Archive for the Category: Welsh

Archerien

An interesting word that came up in my Breton lesson today is archerien, which means police. It caught my attention because it has no obvious connection to the word police, and because it is completely different to the equivalent words in other Celtic languages: – Welsh: heddlu (“peace force”) – Cornish: kreslu (“peace host”) – […]

FacebookTwitterGoogle+Share
Also posted in Breton, Chinese, Cornish, Danish, English, Estonian, French, German, Greek, Hindi, Irish, Italian, Japanese, Korean, Language, Latin, Manx, Scottish Gaelic, Spanish, Words and phrases 12 Comments

Tag questions, innit!

Tag questions or question tags are interrogative fragments (tags) added to statements making them into sort of questions. They tend to be used more in colloquial speech and informal writing than in formal writing, and can indicate politeness, emphasis, irony, confidence or lack of it, and uncertainty. Some are rhetorical and an answer is not […]

Also posted in English, French, German, Grammar, Irish, Italian, Language, Manx, Polish, Russian, Scottish Gaelic, Spanish 15 Comments

La gueule de bois

This week I discovered that in French a hangover is une gueule de bois (“a wooden mouth”), which seems quite a good description of the condition. In my thesaurus word for hangover in English include after-effects, katzenjammer, morning after, and the morning after the night before. Do you have any others? I’ve heard of katzenjammer […]

Also posted in English, French, German, Language, Words and phrases 5 Comments

Everything but the kitchen sink

The phrase ‘everything but the kitchen sink’ indicates many things or almost everything, as in ‘I took everything but the kitchen sink with me on holiday. The OED gives the earliest use of the phrase in writing as 1965. The kitchen sink part of the phrase apparently comes from army slang and appears in Partridge’s […]

Also posted in English, French, Language, Words and phrases 1 Comment

It’s on the knitting needles

Yesterday I discovered that the Welsh idiom, ar y gweill, which can be translated as ‘in the pipeline’, ‘on the way’, ‘in hand’ or ‘underway’ literally means “on the knitting needles”. It’s the plural of gweillen (knitting needle). To knit is gwau or gweu, and a knitter is gwëwr, gweuwr or gwëydd. Here are some […]

Also posted in English, Language, Words and phrases 2 Comments

Llanfairpwllgwyngyllgogerychwyrndrobwllllantysiliogogogoch

On Anglesey not far from where I live, there’s a place with quite a long name: Llanfairpwllgwyngyllgogerychwyrndrobwllllantysiliogogogoch, or Llanfairpwllgwyngyll, Llanfairpwll or Llanfair PG for short. It has the longest officially recognised place name in Europe which was contrived during the 1860s by a local man who wanted to attract visitors to the town – with […]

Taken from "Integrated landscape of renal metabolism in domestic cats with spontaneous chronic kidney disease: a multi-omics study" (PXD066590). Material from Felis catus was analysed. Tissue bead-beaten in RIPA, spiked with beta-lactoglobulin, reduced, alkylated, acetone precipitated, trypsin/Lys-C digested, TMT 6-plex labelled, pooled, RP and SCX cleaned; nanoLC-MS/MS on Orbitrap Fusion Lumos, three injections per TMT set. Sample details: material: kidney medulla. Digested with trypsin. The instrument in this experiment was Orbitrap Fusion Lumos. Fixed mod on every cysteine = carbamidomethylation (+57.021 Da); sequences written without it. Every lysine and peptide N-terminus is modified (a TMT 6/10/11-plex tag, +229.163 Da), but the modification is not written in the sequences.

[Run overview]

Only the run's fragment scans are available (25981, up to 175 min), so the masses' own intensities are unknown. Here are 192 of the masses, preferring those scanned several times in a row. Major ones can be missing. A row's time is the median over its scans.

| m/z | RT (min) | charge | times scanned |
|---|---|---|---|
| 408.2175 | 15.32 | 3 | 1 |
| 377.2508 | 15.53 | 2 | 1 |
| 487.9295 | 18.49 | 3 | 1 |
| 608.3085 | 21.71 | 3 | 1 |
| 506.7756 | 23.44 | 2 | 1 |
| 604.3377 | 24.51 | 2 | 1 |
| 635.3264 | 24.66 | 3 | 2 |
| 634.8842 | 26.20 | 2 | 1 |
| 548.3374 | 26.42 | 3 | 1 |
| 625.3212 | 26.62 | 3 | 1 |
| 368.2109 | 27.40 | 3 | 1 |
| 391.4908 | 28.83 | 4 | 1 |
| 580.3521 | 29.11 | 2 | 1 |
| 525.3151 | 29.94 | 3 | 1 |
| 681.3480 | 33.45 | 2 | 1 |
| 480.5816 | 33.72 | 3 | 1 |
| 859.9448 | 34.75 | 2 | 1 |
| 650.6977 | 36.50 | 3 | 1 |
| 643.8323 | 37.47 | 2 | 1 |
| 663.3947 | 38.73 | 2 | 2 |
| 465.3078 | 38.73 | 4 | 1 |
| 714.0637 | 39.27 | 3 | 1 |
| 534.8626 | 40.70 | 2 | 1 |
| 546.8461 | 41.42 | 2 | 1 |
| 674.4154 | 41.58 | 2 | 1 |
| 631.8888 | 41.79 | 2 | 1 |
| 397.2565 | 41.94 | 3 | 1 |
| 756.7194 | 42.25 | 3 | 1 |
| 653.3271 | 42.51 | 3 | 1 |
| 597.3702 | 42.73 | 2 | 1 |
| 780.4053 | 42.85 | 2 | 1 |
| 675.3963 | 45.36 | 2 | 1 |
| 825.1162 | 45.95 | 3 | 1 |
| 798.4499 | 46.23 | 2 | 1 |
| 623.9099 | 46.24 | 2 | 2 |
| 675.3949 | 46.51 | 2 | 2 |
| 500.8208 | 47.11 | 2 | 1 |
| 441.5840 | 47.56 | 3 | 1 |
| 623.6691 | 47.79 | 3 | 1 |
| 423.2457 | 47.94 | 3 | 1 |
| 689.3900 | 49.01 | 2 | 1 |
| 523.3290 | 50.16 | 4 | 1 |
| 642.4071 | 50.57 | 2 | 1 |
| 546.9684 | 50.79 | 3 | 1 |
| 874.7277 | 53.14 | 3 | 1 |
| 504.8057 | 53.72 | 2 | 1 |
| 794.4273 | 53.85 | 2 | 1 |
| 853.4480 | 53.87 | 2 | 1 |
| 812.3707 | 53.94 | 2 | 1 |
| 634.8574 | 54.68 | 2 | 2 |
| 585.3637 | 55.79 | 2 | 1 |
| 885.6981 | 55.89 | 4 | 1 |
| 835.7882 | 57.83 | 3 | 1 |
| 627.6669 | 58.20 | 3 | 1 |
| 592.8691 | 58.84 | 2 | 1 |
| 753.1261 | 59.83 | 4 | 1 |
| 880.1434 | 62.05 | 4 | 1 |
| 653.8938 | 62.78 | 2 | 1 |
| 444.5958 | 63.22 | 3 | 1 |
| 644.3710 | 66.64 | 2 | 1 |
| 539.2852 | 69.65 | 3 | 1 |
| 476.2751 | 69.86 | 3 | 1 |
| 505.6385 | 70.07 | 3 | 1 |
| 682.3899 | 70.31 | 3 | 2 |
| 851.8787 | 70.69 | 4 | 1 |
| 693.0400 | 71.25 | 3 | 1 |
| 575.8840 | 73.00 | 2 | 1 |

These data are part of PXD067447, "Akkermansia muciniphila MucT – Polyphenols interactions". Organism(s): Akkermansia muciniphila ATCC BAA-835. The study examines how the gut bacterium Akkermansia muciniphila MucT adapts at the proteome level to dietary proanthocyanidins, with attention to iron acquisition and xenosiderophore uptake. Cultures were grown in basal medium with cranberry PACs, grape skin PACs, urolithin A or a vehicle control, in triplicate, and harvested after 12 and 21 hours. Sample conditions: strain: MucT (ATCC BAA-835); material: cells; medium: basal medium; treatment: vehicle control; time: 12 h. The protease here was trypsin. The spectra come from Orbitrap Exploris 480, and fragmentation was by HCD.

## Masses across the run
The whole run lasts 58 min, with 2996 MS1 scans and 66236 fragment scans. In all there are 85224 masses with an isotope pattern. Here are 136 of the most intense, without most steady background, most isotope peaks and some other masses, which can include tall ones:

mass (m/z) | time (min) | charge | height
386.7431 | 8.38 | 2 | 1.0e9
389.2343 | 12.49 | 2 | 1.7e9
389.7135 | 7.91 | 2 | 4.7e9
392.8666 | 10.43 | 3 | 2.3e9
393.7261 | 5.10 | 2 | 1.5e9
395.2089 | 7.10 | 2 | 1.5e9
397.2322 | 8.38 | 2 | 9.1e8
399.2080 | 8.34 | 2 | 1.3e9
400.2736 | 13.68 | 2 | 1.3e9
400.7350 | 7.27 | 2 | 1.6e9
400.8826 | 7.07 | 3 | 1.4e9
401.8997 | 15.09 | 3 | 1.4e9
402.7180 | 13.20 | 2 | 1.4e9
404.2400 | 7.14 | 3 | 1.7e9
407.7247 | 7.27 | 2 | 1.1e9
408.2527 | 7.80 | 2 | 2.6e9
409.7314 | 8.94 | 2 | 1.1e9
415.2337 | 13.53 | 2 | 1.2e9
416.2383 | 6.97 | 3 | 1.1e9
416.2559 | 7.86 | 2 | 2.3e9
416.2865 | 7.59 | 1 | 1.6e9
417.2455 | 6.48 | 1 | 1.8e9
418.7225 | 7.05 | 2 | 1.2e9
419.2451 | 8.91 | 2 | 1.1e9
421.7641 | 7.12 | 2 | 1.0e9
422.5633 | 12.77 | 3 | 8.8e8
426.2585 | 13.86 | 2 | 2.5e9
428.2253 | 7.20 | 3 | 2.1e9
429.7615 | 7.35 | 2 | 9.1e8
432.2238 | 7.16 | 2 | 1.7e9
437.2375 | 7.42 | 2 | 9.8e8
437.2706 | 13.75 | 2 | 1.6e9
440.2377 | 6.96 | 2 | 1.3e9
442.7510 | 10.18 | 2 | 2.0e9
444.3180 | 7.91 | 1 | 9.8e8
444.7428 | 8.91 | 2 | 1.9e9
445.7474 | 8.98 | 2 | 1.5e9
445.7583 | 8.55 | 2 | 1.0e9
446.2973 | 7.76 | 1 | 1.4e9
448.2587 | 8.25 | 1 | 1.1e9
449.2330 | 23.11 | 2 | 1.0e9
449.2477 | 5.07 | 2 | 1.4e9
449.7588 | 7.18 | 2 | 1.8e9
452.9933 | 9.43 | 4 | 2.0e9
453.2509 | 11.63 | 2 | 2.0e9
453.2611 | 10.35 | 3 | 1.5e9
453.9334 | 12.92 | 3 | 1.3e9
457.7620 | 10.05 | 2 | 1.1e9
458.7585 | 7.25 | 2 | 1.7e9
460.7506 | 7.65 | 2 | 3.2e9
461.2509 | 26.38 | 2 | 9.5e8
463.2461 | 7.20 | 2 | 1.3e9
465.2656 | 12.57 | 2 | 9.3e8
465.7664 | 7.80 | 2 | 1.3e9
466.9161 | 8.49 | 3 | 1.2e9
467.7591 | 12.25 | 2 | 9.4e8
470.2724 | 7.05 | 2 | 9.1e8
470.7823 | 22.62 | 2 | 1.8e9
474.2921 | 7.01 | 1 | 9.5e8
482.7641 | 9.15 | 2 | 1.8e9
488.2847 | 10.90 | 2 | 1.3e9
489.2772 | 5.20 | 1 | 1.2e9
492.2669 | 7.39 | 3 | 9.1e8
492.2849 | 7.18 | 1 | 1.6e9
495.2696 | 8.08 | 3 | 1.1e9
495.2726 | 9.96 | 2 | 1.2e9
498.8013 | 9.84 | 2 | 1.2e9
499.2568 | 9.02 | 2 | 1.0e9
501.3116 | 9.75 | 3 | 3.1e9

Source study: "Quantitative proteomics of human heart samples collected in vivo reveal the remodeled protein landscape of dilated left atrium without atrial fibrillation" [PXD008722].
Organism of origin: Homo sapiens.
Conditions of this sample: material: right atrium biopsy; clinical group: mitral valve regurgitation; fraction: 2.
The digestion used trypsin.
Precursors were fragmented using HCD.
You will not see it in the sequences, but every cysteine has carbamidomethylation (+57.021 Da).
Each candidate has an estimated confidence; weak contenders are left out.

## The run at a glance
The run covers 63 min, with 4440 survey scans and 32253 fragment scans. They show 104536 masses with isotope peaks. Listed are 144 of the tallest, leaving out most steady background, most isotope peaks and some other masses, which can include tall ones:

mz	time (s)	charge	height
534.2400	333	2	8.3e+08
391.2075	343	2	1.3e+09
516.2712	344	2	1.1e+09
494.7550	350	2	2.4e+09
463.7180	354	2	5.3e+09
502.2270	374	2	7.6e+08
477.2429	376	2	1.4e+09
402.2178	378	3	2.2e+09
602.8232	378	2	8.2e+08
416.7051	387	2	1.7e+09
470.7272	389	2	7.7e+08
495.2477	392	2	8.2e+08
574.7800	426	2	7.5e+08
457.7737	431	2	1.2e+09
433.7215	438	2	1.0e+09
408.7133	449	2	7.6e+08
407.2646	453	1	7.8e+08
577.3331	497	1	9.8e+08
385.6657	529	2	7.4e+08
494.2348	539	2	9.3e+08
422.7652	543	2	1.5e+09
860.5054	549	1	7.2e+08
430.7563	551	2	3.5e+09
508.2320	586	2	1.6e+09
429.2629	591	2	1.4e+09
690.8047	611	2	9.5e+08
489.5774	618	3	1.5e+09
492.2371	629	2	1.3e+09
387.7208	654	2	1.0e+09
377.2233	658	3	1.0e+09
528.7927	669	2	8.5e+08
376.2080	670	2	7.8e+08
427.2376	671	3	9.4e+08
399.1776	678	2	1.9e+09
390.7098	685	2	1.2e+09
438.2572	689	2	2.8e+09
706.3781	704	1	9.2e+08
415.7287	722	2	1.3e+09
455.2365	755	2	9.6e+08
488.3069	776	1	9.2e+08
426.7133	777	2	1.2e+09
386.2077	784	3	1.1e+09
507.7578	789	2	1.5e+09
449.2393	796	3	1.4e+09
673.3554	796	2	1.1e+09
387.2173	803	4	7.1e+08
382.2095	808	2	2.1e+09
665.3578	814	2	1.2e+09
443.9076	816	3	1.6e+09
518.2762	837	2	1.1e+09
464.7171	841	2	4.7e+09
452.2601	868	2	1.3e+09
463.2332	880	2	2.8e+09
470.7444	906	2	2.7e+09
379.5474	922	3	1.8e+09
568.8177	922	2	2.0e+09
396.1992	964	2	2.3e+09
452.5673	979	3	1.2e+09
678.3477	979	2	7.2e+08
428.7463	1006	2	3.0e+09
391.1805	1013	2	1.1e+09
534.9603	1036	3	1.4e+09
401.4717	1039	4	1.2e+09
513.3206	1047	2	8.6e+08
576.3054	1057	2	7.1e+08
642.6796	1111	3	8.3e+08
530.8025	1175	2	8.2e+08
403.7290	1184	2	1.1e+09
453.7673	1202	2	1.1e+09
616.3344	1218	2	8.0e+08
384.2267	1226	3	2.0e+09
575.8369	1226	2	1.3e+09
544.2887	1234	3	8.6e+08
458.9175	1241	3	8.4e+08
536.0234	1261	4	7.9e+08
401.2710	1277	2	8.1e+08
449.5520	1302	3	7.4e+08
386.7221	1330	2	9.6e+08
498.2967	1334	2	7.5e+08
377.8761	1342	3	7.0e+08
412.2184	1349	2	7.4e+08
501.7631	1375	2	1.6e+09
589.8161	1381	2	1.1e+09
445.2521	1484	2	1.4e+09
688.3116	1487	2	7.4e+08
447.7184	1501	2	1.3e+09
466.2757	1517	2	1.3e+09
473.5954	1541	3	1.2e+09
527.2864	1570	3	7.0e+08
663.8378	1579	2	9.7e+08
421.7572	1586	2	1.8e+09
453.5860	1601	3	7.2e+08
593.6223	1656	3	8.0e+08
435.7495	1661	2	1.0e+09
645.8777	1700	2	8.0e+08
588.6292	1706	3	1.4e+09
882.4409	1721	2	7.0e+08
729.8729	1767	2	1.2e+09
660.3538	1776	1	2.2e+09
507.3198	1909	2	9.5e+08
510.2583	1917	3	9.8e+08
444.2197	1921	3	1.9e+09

Also posted in English, Language 12 Comments

The importance of stress

Last night at the Polyglot conversation group a friend who is learning Welsh told me about the difficulties he had when trying to buy a train ticket to Dolwyddelan, a small village in the Conwy valley in North Wales. None of the ways he tried to pronounce it were understood by the ticket seller, so […]

Also posted in Language, Pronunciation 7 Comments

Partners, other halves and significant others

There was some discussion last night at the polyglot conversation group about the words boyfriend and girlfriend and their equivalents in other languages, particularly in Dutch. In English the words boyfriend and girlfriend seem to indicate someone who is relatively young, so don’t seem quite appropriate for use by more mature couples when referring to […]

Also posted in Dutch, English, Language, Words and phrases 13 Comments

Goel Peran Lowen!

Today is St Piran’s Day and a special day in Cornwall as Piran is regarded as the patron saint of Cornwall (and of tin miners), along with Saint Michael and Saint Petroc. Piran or Perran was an abbot of possibly Irish origin who lived in Cornwall in the early 6th century and later became a […]

Also posted in Breton, Cornish, English, Language 6 Comments

Potatoes from the same furrow

I discovered an interesting Welsh expression today – maen nhw’n datws o’r un rhych (‘they’re potatoes from the same furrow’), which is one equivalent of saying that they are as thick as thieves, i.e. they are close friends. Other Welsh equivalents of this expression include maen nhw’n gryn lawiau (‘they’re pretty (?) hands’); maen nhw’n […]

Also posted in English, French, Language, Words and phrases 9 Comments